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Ontario asks Ottawa to work with WHO on ensuring mixed COVID vaccines recognized abroad

Barbara Violo, pharmacist and owner of The Junction Chemist Pharmacy, draws up a dose behind vials of both Pfizer-BioNTech and Oxford-AstraZeneca COVID-19 vaccines on the counter, in Toronto, Friday, June 18, 2021. On June 1, NACI had said AstraZeneca recipients "could" get Pfizer or Moderna for their second shot if they wanted, but Thursday went further to say an mRNA vaccine was the "preferred" choice. THE CANADIAN PRESS/Nathan Denette

Ontario has asked the federal government to ensure Canadians who received mixed COVID-19 vaccines will be recognized for international travel as border measures lift.

Health Minister Christine Elliott and Solicitor General Sylvia Jones wrote to Intergovernmental Affairs Minister Dominic LeBlanc about the issue on Sunday.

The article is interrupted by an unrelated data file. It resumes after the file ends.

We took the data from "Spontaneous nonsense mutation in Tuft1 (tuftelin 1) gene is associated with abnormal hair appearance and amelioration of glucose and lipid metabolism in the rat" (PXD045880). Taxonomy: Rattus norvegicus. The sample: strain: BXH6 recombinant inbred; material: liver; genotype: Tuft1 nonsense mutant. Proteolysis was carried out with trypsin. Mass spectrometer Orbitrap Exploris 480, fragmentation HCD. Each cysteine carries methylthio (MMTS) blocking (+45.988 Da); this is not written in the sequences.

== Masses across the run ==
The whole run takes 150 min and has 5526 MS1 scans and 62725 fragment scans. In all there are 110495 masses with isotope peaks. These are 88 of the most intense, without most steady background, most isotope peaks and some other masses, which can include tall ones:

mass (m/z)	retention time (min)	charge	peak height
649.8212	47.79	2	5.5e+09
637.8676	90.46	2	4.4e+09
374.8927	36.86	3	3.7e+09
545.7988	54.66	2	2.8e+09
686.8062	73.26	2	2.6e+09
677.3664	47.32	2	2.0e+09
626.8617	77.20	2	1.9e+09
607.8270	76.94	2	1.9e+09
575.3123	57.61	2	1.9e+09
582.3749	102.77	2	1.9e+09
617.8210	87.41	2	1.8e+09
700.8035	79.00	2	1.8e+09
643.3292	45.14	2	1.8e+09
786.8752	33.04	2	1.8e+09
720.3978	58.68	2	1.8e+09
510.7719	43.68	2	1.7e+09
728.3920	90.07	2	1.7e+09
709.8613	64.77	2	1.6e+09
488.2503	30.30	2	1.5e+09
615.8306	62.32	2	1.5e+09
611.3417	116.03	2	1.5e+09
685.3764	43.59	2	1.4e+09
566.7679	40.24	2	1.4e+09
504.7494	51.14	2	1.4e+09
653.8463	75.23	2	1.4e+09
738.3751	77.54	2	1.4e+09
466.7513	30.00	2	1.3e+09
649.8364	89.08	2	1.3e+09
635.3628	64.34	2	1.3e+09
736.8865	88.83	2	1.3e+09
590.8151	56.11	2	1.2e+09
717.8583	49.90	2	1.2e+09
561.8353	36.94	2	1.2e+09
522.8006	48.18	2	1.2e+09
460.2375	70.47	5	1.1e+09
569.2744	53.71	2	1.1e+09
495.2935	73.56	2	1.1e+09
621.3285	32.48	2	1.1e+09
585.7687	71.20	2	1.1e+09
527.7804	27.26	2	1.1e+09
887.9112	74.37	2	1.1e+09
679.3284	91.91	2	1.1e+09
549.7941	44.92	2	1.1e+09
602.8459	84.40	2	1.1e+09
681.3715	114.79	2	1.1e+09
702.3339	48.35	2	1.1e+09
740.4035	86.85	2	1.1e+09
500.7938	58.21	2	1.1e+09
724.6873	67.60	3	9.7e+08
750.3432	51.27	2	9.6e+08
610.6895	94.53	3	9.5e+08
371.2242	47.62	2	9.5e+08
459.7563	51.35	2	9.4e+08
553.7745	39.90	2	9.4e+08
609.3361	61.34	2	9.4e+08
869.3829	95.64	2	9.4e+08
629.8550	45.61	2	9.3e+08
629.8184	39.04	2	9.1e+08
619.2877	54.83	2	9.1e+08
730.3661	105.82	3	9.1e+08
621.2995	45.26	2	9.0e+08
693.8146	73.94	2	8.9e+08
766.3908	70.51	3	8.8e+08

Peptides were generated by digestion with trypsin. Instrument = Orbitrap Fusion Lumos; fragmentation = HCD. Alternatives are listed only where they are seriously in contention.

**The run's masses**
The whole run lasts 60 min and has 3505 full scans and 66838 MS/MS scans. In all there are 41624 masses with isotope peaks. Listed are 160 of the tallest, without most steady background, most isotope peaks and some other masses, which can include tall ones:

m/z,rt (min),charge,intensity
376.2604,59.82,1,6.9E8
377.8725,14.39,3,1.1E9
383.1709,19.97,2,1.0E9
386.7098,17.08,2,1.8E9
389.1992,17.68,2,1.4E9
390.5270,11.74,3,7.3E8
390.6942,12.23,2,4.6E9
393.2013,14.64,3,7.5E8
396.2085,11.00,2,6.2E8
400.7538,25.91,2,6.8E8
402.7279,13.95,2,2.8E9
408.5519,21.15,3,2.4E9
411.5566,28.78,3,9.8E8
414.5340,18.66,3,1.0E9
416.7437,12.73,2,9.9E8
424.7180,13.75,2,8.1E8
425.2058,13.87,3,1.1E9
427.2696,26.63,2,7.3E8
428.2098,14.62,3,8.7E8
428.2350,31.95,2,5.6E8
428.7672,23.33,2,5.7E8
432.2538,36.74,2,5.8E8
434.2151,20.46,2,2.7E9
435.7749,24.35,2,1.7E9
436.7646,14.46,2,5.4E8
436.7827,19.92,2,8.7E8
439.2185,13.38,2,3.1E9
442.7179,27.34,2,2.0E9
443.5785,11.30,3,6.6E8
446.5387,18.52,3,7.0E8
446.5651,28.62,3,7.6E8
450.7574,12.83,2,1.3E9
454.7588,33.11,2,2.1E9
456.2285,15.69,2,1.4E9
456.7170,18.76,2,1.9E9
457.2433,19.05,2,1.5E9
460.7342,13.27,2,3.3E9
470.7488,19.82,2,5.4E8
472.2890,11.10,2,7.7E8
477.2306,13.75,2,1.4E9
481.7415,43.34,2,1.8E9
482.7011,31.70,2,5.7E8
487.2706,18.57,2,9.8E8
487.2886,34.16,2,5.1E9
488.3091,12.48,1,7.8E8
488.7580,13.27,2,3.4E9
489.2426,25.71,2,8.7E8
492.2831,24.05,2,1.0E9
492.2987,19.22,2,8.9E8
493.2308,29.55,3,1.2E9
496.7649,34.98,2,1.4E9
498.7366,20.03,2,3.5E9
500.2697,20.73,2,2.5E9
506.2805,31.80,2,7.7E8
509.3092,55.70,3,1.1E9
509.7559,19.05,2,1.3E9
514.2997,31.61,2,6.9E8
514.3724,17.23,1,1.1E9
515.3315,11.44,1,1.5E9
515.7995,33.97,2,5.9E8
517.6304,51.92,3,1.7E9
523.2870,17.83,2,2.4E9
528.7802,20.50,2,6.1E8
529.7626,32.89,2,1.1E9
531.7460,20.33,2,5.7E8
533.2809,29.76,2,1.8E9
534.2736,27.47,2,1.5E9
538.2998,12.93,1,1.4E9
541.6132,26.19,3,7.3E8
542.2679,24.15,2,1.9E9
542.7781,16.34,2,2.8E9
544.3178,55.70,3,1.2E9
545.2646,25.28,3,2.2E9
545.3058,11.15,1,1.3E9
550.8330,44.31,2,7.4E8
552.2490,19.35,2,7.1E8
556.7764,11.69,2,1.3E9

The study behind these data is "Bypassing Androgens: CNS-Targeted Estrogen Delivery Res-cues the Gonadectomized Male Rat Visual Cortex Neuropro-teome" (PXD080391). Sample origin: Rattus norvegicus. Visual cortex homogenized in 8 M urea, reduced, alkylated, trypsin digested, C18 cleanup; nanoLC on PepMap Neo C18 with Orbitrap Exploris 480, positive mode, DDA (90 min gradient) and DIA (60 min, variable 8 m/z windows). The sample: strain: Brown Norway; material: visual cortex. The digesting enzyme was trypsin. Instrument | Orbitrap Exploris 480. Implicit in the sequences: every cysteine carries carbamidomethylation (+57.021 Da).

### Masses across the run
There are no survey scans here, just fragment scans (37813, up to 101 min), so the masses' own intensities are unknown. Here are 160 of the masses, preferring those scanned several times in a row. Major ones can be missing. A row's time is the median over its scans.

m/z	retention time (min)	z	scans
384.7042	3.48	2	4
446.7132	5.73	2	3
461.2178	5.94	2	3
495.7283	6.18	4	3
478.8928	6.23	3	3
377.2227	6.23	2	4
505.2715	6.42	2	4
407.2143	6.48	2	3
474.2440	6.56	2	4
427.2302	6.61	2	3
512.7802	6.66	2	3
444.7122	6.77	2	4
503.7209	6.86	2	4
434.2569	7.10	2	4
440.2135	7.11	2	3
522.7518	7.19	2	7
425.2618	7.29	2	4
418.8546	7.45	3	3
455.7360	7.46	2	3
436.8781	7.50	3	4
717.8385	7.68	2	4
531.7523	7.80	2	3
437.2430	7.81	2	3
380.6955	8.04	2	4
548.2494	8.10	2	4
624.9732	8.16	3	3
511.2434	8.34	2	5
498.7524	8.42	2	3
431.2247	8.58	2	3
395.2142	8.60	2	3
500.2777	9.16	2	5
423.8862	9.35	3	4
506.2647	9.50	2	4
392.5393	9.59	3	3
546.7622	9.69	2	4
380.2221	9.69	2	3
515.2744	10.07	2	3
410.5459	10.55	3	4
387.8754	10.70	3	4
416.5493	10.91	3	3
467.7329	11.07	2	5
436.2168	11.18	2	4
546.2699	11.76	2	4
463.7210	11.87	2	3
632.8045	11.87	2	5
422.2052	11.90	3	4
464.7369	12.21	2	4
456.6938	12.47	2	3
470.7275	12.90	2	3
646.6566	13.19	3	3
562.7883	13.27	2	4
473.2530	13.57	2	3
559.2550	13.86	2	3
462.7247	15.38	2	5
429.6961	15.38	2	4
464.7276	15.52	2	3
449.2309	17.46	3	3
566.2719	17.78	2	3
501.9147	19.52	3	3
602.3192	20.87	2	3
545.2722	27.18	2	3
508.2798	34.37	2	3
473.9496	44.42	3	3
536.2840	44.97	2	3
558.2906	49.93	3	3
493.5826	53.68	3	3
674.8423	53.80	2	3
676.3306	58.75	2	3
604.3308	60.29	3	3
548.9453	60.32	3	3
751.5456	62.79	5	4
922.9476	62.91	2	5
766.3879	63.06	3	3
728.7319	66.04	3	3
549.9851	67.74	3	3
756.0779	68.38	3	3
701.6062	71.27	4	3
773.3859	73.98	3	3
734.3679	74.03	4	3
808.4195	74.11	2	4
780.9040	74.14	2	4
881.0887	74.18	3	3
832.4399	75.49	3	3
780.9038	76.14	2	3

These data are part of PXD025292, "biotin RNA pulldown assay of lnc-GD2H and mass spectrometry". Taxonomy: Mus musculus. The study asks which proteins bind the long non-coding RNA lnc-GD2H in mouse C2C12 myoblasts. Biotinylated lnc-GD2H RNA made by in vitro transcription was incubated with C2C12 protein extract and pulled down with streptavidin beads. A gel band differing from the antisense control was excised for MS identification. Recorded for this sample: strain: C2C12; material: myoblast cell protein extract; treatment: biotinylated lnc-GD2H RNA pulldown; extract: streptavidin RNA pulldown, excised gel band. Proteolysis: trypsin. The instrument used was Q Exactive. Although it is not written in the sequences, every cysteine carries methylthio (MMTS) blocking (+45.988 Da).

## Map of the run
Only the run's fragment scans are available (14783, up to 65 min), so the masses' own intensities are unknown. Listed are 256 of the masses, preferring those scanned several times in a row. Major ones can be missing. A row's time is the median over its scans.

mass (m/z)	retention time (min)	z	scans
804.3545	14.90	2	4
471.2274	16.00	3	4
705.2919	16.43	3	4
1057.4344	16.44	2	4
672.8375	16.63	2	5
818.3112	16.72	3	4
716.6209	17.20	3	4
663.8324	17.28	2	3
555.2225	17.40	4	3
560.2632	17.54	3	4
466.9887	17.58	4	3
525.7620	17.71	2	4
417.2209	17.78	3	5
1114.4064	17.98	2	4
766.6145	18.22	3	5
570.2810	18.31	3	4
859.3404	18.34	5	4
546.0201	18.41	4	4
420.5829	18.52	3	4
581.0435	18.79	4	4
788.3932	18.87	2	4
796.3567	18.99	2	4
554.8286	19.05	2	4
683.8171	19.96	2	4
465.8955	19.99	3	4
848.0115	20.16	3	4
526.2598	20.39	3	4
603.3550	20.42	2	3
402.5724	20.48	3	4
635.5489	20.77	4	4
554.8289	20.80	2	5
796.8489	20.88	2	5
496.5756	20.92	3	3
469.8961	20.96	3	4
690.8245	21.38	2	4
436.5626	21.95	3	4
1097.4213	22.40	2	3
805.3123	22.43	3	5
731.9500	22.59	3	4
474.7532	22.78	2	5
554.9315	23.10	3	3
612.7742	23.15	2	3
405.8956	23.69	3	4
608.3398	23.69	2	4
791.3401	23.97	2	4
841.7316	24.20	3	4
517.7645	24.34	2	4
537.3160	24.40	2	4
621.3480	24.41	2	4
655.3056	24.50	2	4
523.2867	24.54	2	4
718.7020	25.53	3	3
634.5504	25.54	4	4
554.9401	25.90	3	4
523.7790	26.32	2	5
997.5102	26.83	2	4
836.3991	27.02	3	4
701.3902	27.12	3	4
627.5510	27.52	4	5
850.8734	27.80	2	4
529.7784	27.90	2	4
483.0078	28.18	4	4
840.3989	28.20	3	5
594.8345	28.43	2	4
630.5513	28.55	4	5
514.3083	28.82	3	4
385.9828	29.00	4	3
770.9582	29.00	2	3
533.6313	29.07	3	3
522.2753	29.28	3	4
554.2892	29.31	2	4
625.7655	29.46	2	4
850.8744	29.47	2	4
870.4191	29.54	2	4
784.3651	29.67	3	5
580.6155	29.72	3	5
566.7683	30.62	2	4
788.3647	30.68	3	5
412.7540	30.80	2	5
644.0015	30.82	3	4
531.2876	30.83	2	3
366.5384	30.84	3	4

They are asking Ottawa to work with the World Health Organization to update guidance to international partners, recognizing mixed vaccines as an accepted, complete vaccine regimen.

Ontario and other Canadian provinces have offered residents the option of taking one shot each of Pfizer-BioNTech and Moderna vaccines orto take an mRNA shot after a first of the Oxford-AstraZeneca vaccines.

The ministers say it’s critical for “the integrity and confidence” in Canada’s and Ontario’s vaccination programs that people who received doses of two different vaccines are considered immunized abroad.

They also argue that the Oxford-AstraZeneca vaccine, which is not approved by the U.S. Federal Drug Authority, should be seen as valid internationally.